Written on the 40th Anniversary of the Indian Civil Rights Act, this article engages with a prominent critique of individual rights in tribal communities, namely that they effectuate the ‘assimilation’ of tribal people, values, and institutions. On the one hand, because American Indian religions emphasize collective values and experiences, this critique is particularly apt in the religion context, and the imposition of individual rights norms recalls the federal government’s historic efforts to destroy tribes by eradicating tribal religious practices. Moreover, in many tribal communities, religion is conceptualized and practiced not in terms of ‘rights’ but rather ‘duties’ to other people, plants, animals, natural features, and the ceremonies themselves. On the other hand, some Indian tribes have historically recognized personal liberties in spiritual practices, and now consider it an obligation of self-government to protect individual interests in religion. This article explores these themes, particularly as they manifest in tribal constitutional law, which reveals a broad spectrum of rights and duties, individual and collective protections. The article also elaborates on several ways that tribes recognize individual rights in the context of tribal culture, namely using tribal custom as a basis for interpreting positive law on individual religious rights, maintaining separate institutions for the resolution of legal disputes about religion, and engaging in constitutional reform to change religious rights provisions that are inconsistent with tribal values. In the final analysis, the article observes that that while many challenges remain, tribal governments often try to facilitate individual and collective interests in religious freedom today.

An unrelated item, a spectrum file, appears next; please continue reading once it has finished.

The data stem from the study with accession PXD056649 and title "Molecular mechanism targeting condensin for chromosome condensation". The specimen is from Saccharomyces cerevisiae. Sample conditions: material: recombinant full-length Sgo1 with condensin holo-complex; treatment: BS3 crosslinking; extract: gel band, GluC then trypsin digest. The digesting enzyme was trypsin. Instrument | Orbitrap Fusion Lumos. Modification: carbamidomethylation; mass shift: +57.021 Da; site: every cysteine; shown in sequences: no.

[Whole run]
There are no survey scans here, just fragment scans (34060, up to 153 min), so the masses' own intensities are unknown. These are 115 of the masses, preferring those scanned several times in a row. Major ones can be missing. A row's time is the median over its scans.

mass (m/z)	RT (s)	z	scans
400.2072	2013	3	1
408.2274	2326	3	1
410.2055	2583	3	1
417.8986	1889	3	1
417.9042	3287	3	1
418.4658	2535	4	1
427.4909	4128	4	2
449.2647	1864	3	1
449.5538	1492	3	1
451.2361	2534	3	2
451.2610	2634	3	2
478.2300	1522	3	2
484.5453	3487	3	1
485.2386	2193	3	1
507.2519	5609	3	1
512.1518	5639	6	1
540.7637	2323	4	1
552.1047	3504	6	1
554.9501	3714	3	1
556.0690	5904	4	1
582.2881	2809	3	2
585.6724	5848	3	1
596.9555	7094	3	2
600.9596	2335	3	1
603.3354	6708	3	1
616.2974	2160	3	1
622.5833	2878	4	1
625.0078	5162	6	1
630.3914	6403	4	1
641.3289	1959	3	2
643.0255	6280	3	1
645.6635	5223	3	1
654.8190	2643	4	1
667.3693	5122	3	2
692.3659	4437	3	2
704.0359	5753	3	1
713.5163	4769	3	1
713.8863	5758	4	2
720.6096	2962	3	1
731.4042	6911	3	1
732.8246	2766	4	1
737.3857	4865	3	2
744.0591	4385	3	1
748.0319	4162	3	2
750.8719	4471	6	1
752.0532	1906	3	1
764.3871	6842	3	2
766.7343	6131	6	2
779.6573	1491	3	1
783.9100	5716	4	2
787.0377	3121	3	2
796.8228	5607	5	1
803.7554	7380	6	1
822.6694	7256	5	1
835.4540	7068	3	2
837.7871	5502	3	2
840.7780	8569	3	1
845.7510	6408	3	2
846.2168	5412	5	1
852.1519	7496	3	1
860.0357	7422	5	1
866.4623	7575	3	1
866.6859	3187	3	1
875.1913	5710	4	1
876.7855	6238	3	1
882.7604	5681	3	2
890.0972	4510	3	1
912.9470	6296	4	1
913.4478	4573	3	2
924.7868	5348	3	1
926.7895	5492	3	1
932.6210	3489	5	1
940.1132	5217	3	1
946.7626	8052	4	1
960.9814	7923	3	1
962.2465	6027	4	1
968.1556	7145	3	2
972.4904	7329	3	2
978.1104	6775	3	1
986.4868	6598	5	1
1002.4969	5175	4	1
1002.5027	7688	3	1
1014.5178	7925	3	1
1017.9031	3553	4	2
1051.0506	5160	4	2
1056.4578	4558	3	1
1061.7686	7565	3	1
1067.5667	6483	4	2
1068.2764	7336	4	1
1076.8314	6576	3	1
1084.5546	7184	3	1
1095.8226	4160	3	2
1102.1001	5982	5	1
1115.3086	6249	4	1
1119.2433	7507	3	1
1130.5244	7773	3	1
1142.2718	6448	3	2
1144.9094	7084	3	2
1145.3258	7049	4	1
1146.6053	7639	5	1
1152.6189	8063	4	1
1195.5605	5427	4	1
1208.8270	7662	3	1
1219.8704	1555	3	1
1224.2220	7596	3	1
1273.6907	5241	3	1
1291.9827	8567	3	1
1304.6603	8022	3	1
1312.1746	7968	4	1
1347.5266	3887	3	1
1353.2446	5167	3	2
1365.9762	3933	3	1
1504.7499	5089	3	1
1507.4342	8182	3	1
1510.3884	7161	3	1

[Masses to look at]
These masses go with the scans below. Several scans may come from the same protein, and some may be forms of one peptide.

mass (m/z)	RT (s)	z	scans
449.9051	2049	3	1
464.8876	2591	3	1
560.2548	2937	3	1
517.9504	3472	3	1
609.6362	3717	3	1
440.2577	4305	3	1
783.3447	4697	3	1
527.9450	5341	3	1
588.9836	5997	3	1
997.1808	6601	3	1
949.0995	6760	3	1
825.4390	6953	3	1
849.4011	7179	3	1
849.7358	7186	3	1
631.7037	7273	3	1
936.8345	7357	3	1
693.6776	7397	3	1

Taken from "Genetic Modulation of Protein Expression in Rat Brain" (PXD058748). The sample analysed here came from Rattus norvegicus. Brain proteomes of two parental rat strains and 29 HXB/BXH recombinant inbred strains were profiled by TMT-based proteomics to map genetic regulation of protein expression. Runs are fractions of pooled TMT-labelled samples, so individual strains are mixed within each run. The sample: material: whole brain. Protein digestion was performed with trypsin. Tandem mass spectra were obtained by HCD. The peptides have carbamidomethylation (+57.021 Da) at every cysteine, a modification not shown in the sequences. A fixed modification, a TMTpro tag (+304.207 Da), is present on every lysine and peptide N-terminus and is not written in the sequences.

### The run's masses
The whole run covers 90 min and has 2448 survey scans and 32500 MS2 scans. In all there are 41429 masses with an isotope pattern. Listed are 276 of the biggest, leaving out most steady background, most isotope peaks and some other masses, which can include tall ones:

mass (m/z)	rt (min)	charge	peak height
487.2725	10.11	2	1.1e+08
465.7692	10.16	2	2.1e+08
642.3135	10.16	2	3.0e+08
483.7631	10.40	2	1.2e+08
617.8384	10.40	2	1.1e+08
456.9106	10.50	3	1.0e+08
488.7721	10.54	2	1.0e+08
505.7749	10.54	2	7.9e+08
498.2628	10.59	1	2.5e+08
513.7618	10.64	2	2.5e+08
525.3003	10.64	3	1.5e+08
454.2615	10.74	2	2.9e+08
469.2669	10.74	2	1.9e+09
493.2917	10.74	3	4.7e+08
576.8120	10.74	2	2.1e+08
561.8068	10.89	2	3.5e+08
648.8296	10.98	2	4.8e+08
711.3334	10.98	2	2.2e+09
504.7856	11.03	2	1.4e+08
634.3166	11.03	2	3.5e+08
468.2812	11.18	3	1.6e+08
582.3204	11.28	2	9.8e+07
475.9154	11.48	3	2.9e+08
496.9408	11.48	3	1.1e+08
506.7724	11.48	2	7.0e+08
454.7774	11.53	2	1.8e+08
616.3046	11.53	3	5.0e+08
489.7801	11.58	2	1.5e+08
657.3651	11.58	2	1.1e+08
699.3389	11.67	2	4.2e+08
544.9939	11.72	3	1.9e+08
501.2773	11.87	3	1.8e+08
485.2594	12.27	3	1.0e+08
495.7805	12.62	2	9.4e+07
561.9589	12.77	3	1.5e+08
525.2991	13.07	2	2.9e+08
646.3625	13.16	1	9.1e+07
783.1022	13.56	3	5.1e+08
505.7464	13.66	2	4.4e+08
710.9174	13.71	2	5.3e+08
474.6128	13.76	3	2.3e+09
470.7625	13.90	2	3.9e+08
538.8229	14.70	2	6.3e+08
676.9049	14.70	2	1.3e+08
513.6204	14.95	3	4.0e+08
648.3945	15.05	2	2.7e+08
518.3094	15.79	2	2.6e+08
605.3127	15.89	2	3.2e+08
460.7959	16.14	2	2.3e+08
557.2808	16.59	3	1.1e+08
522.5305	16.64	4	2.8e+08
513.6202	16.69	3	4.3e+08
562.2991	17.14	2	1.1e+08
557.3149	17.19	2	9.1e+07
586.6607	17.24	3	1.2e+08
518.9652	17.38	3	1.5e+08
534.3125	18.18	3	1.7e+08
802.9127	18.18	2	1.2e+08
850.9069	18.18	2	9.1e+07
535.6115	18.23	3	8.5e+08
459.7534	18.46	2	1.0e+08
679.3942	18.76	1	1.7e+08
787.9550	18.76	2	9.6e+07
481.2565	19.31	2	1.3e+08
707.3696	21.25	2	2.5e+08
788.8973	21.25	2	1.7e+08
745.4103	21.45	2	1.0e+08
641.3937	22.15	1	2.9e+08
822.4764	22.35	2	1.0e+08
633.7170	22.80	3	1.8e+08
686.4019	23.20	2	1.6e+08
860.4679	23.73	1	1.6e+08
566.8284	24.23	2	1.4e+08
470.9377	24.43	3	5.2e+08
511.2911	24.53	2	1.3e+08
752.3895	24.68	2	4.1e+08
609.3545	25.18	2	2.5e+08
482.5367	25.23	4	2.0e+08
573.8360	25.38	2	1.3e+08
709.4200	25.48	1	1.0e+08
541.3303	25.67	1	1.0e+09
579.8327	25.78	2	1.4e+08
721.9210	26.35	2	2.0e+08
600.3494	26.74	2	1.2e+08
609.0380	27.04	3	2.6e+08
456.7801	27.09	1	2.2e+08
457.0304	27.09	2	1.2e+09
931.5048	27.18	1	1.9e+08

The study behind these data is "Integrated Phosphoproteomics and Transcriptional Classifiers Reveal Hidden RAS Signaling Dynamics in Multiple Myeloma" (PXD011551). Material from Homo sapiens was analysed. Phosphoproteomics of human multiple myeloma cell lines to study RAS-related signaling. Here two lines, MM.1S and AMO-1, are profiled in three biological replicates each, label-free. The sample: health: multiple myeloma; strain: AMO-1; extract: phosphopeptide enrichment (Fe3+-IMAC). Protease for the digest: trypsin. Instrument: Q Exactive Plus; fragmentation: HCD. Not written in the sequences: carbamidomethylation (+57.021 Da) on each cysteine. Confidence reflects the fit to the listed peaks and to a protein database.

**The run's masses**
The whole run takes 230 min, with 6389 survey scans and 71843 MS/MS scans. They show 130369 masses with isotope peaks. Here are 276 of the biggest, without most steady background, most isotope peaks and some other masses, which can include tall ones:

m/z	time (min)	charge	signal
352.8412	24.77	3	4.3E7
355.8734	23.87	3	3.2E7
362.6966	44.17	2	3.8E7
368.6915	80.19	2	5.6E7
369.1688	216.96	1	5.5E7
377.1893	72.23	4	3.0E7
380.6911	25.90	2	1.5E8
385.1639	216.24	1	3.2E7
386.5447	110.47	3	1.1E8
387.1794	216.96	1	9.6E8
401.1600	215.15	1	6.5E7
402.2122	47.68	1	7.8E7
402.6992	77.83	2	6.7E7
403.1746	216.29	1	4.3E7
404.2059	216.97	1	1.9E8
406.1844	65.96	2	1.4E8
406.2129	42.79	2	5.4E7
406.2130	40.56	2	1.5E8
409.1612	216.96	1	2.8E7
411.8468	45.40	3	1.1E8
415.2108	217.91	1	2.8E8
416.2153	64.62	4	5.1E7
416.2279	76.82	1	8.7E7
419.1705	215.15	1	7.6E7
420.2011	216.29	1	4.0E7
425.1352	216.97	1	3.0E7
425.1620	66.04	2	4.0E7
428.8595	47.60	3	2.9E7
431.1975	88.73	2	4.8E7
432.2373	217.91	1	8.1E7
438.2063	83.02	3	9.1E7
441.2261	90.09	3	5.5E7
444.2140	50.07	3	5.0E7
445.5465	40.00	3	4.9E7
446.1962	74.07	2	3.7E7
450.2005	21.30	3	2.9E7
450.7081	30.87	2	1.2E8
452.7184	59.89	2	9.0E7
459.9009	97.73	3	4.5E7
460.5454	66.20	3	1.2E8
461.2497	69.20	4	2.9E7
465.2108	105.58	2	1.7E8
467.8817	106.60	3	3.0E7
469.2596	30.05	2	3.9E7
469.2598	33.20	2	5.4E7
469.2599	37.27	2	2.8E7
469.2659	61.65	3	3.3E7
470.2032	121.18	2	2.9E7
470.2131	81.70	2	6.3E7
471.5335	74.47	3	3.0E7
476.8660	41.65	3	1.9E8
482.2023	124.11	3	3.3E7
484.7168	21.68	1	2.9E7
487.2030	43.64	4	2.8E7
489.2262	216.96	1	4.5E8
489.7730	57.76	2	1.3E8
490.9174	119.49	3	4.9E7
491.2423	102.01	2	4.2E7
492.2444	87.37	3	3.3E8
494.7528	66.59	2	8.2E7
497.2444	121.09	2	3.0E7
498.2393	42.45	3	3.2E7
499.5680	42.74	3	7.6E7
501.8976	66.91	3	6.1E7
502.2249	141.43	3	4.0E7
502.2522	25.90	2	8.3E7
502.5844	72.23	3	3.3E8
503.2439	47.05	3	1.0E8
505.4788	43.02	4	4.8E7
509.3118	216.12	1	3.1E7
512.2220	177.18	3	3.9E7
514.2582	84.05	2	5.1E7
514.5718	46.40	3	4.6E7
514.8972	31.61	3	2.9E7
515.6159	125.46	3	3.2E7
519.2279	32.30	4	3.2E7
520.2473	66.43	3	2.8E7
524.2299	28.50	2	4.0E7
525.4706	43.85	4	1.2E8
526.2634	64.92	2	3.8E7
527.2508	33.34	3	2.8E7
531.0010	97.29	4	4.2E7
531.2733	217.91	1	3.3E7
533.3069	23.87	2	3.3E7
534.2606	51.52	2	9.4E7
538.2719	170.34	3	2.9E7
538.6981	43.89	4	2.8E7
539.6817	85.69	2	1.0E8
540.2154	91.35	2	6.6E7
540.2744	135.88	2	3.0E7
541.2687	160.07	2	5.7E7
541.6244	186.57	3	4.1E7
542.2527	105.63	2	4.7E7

Religious Law and the Financial Crisis

In this recent interview in L’Express (in French), Gilles Bernheim, the Chief Rabbi of France, makes some points about the relationship between religious law, specifically Talmudic Law, and contemporary economics. Although the Talmud could not imagine today’s financial arrangements, he concedes, it did teach, in the language of its time, that individualism was the worst enemy of communal confidence. According to the Talmudic view, we should place confidence in work, solidarity, and justice, not the “audacity” of rugged individualism “that dares all without concern for others.” The Talmudic worldview, one infers, would help avert crises like the one we’re currently experiencing.

Rabbi Bernheim’s critique of market economics from a religious perspective is quite familiar; it is very similar, for example, to the critique in Catholic Social Thought (another reminder that one should not reflexively link religion with the political right). And the financial crisis we’re living through does reflect reckless behavior by people who should have known better. A sense of responsibility to the community, which a religious worldview might have imparted, might have helped to avert the crisis.

That said, we should avoid being simplistic about things. Of course individualism “that dares all without concern for others” is incompatible with a religious worldview, but egotism like that is inconsistent with sane market economics as well. And in the United States, at least, the housing bubble that led to the Panic of 2008 was caused in part by government programs that encouraged people to purchase homes they could not afford. In other words, the crisis was not caused only by rugged individualism and greed; it was also caused by a misguided egalitarian project that had terrible consequences for everyone, including its supposed beneficiaries. Anyway, the relationship among selfishness, communal solidarity, and financial collapse is a complicated one that the Chief Rabbi more or less slides by. Though perhaps one shouldn’t expect too much from a newspaper interview – or a blog post. – MLM